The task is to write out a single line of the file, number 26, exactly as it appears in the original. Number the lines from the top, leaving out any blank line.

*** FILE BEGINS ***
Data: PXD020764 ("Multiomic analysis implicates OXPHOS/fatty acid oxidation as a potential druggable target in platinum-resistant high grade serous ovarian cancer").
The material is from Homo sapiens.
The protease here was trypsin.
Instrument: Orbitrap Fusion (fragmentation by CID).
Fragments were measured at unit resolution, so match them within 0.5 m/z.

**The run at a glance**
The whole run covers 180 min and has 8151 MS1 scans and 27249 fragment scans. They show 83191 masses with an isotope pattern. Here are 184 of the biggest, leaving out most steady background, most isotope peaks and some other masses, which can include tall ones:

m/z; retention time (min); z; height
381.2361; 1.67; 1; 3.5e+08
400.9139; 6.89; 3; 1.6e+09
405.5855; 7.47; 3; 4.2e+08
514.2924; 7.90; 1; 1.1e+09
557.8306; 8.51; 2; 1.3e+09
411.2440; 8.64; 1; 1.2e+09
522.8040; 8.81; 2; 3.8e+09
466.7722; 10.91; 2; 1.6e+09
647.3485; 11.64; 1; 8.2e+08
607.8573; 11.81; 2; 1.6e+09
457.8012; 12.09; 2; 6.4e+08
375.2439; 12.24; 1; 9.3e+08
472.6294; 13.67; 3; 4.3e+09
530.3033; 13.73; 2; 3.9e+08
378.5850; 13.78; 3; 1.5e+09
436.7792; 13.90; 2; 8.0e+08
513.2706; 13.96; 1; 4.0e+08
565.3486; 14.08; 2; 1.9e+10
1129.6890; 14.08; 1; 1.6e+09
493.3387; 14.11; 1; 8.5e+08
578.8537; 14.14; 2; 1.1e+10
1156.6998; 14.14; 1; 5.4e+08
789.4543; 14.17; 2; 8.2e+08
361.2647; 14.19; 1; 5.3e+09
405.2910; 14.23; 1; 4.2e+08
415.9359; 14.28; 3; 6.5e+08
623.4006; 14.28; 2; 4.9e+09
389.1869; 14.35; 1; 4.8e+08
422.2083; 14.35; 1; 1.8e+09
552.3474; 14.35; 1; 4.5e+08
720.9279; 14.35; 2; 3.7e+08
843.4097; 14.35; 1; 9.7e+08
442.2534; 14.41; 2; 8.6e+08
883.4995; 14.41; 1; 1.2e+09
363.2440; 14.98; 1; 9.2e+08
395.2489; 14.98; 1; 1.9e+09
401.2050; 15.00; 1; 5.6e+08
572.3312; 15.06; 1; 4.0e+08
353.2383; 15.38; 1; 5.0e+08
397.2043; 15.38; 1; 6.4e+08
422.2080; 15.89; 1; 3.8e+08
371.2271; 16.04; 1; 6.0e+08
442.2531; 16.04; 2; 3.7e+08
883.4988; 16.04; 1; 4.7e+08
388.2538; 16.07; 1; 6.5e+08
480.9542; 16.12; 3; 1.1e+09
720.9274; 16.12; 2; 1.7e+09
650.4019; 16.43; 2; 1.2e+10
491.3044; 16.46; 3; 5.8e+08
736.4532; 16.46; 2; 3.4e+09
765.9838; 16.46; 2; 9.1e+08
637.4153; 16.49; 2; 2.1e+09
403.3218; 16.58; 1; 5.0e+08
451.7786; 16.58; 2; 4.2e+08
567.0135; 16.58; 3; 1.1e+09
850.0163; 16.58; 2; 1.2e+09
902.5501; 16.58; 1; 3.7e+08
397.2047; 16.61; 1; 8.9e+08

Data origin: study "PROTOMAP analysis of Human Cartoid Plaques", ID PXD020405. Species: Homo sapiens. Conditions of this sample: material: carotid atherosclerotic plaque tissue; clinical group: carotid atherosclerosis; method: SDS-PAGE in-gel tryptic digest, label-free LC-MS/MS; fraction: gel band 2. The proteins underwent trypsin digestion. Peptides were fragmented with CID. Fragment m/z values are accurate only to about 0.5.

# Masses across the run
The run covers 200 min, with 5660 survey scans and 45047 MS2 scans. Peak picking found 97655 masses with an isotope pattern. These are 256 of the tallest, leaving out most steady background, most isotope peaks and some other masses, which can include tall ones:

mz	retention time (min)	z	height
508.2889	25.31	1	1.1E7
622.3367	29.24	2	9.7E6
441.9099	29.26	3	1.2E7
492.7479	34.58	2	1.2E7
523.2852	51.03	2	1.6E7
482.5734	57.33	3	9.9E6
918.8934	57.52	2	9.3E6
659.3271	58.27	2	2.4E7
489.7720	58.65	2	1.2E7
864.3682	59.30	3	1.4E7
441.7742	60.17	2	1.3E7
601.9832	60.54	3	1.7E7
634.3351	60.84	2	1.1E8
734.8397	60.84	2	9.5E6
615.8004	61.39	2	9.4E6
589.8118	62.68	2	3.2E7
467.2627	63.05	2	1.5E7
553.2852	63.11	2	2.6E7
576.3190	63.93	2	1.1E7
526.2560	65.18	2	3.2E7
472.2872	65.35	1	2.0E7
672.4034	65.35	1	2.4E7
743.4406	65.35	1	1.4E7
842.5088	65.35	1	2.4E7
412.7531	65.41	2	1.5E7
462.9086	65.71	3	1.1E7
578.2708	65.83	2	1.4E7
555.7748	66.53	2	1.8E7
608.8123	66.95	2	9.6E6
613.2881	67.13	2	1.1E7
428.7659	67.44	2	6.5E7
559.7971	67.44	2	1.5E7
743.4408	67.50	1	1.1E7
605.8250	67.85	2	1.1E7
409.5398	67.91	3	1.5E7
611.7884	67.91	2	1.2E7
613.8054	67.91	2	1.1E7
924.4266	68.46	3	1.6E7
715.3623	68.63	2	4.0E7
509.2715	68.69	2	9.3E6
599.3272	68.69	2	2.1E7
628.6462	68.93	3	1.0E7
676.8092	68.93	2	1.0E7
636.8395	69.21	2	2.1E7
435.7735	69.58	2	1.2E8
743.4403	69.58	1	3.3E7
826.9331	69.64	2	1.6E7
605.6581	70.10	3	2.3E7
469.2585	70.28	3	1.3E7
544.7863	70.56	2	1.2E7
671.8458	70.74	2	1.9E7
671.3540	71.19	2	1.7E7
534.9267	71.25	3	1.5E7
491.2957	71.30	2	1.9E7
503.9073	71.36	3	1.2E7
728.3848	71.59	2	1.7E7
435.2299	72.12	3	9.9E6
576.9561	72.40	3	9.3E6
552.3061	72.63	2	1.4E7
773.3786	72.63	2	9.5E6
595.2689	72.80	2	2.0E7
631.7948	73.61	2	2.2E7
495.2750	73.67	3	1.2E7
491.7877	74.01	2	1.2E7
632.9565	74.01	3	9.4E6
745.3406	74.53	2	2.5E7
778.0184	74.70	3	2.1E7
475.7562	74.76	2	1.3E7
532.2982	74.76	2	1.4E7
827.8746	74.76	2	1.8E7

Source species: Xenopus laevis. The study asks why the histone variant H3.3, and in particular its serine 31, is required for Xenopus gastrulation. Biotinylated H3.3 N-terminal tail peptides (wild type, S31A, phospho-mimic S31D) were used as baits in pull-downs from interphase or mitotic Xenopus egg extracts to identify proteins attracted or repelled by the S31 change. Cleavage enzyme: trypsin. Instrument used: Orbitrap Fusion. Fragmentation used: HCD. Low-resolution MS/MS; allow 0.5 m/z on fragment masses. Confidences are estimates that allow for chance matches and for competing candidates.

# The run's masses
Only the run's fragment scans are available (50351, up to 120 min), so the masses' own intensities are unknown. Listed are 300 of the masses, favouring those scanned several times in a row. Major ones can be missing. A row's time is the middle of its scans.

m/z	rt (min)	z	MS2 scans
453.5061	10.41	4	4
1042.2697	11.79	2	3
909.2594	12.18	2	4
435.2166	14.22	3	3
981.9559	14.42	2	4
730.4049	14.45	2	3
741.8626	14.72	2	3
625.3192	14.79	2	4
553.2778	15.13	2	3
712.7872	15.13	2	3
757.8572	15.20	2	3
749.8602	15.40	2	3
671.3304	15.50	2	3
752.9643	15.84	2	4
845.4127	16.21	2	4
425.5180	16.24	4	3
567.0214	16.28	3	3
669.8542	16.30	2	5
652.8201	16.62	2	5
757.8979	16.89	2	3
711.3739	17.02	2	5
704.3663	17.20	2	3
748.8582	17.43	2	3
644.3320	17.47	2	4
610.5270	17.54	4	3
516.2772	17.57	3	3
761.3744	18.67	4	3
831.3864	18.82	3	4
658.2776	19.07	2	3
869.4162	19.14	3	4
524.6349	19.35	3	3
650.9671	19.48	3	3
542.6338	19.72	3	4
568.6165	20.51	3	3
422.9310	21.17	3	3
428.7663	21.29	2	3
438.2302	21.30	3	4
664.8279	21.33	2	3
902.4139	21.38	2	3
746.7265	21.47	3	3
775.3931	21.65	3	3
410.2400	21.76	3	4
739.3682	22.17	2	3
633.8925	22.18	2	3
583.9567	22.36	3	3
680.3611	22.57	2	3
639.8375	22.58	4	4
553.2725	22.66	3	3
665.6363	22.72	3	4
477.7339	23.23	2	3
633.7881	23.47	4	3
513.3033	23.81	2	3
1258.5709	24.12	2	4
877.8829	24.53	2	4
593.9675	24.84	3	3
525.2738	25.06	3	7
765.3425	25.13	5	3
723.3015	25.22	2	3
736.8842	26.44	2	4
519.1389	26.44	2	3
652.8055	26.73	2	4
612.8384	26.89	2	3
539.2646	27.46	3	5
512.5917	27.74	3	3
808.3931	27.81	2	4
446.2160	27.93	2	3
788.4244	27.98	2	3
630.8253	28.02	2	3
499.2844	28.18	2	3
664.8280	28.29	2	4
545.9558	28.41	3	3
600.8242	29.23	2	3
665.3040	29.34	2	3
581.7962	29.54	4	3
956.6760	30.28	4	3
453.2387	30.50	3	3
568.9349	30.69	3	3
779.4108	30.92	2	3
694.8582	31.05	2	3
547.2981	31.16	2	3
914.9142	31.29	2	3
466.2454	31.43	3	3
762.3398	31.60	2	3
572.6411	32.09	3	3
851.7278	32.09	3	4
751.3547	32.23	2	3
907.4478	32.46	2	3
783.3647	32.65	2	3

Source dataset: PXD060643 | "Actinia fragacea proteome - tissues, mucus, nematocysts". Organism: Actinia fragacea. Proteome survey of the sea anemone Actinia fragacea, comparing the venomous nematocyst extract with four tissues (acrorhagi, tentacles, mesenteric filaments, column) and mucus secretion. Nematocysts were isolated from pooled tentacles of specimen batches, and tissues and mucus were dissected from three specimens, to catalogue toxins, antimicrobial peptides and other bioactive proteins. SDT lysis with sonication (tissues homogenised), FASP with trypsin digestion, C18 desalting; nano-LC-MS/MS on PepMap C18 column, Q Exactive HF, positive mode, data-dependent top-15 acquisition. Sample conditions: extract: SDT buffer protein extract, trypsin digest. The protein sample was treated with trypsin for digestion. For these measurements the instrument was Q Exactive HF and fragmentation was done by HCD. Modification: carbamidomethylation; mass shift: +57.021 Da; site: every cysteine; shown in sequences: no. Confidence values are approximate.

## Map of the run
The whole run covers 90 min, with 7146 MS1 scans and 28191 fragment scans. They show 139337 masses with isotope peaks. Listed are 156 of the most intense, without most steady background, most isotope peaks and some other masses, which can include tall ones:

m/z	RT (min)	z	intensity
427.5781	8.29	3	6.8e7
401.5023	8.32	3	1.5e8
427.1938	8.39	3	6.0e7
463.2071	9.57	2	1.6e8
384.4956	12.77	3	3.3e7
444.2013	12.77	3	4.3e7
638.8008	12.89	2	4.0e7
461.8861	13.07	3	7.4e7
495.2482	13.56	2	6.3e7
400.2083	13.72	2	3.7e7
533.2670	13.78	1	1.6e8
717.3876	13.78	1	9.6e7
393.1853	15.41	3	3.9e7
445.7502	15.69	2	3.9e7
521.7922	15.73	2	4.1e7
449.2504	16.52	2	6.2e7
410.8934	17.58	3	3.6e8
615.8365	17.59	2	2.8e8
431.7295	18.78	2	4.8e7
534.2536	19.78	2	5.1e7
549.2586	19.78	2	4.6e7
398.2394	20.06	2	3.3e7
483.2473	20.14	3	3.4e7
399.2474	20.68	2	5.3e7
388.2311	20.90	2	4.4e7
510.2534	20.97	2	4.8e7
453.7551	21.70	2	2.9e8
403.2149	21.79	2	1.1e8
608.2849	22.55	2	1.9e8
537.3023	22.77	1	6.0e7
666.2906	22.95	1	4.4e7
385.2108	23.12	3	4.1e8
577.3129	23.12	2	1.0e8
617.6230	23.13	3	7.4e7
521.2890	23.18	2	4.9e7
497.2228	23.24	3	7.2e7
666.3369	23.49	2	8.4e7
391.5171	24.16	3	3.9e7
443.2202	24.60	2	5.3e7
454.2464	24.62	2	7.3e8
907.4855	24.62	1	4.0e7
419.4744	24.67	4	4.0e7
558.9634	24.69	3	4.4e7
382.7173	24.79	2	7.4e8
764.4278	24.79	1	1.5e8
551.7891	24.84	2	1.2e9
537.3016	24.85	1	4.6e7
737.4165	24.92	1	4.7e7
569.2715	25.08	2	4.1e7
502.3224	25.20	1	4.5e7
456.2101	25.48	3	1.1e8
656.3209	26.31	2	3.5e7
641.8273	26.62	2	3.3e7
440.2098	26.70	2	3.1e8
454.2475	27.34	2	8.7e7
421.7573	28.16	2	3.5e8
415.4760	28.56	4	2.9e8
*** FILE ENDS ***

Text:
565.3486; 14.08; 2; 1.9e+10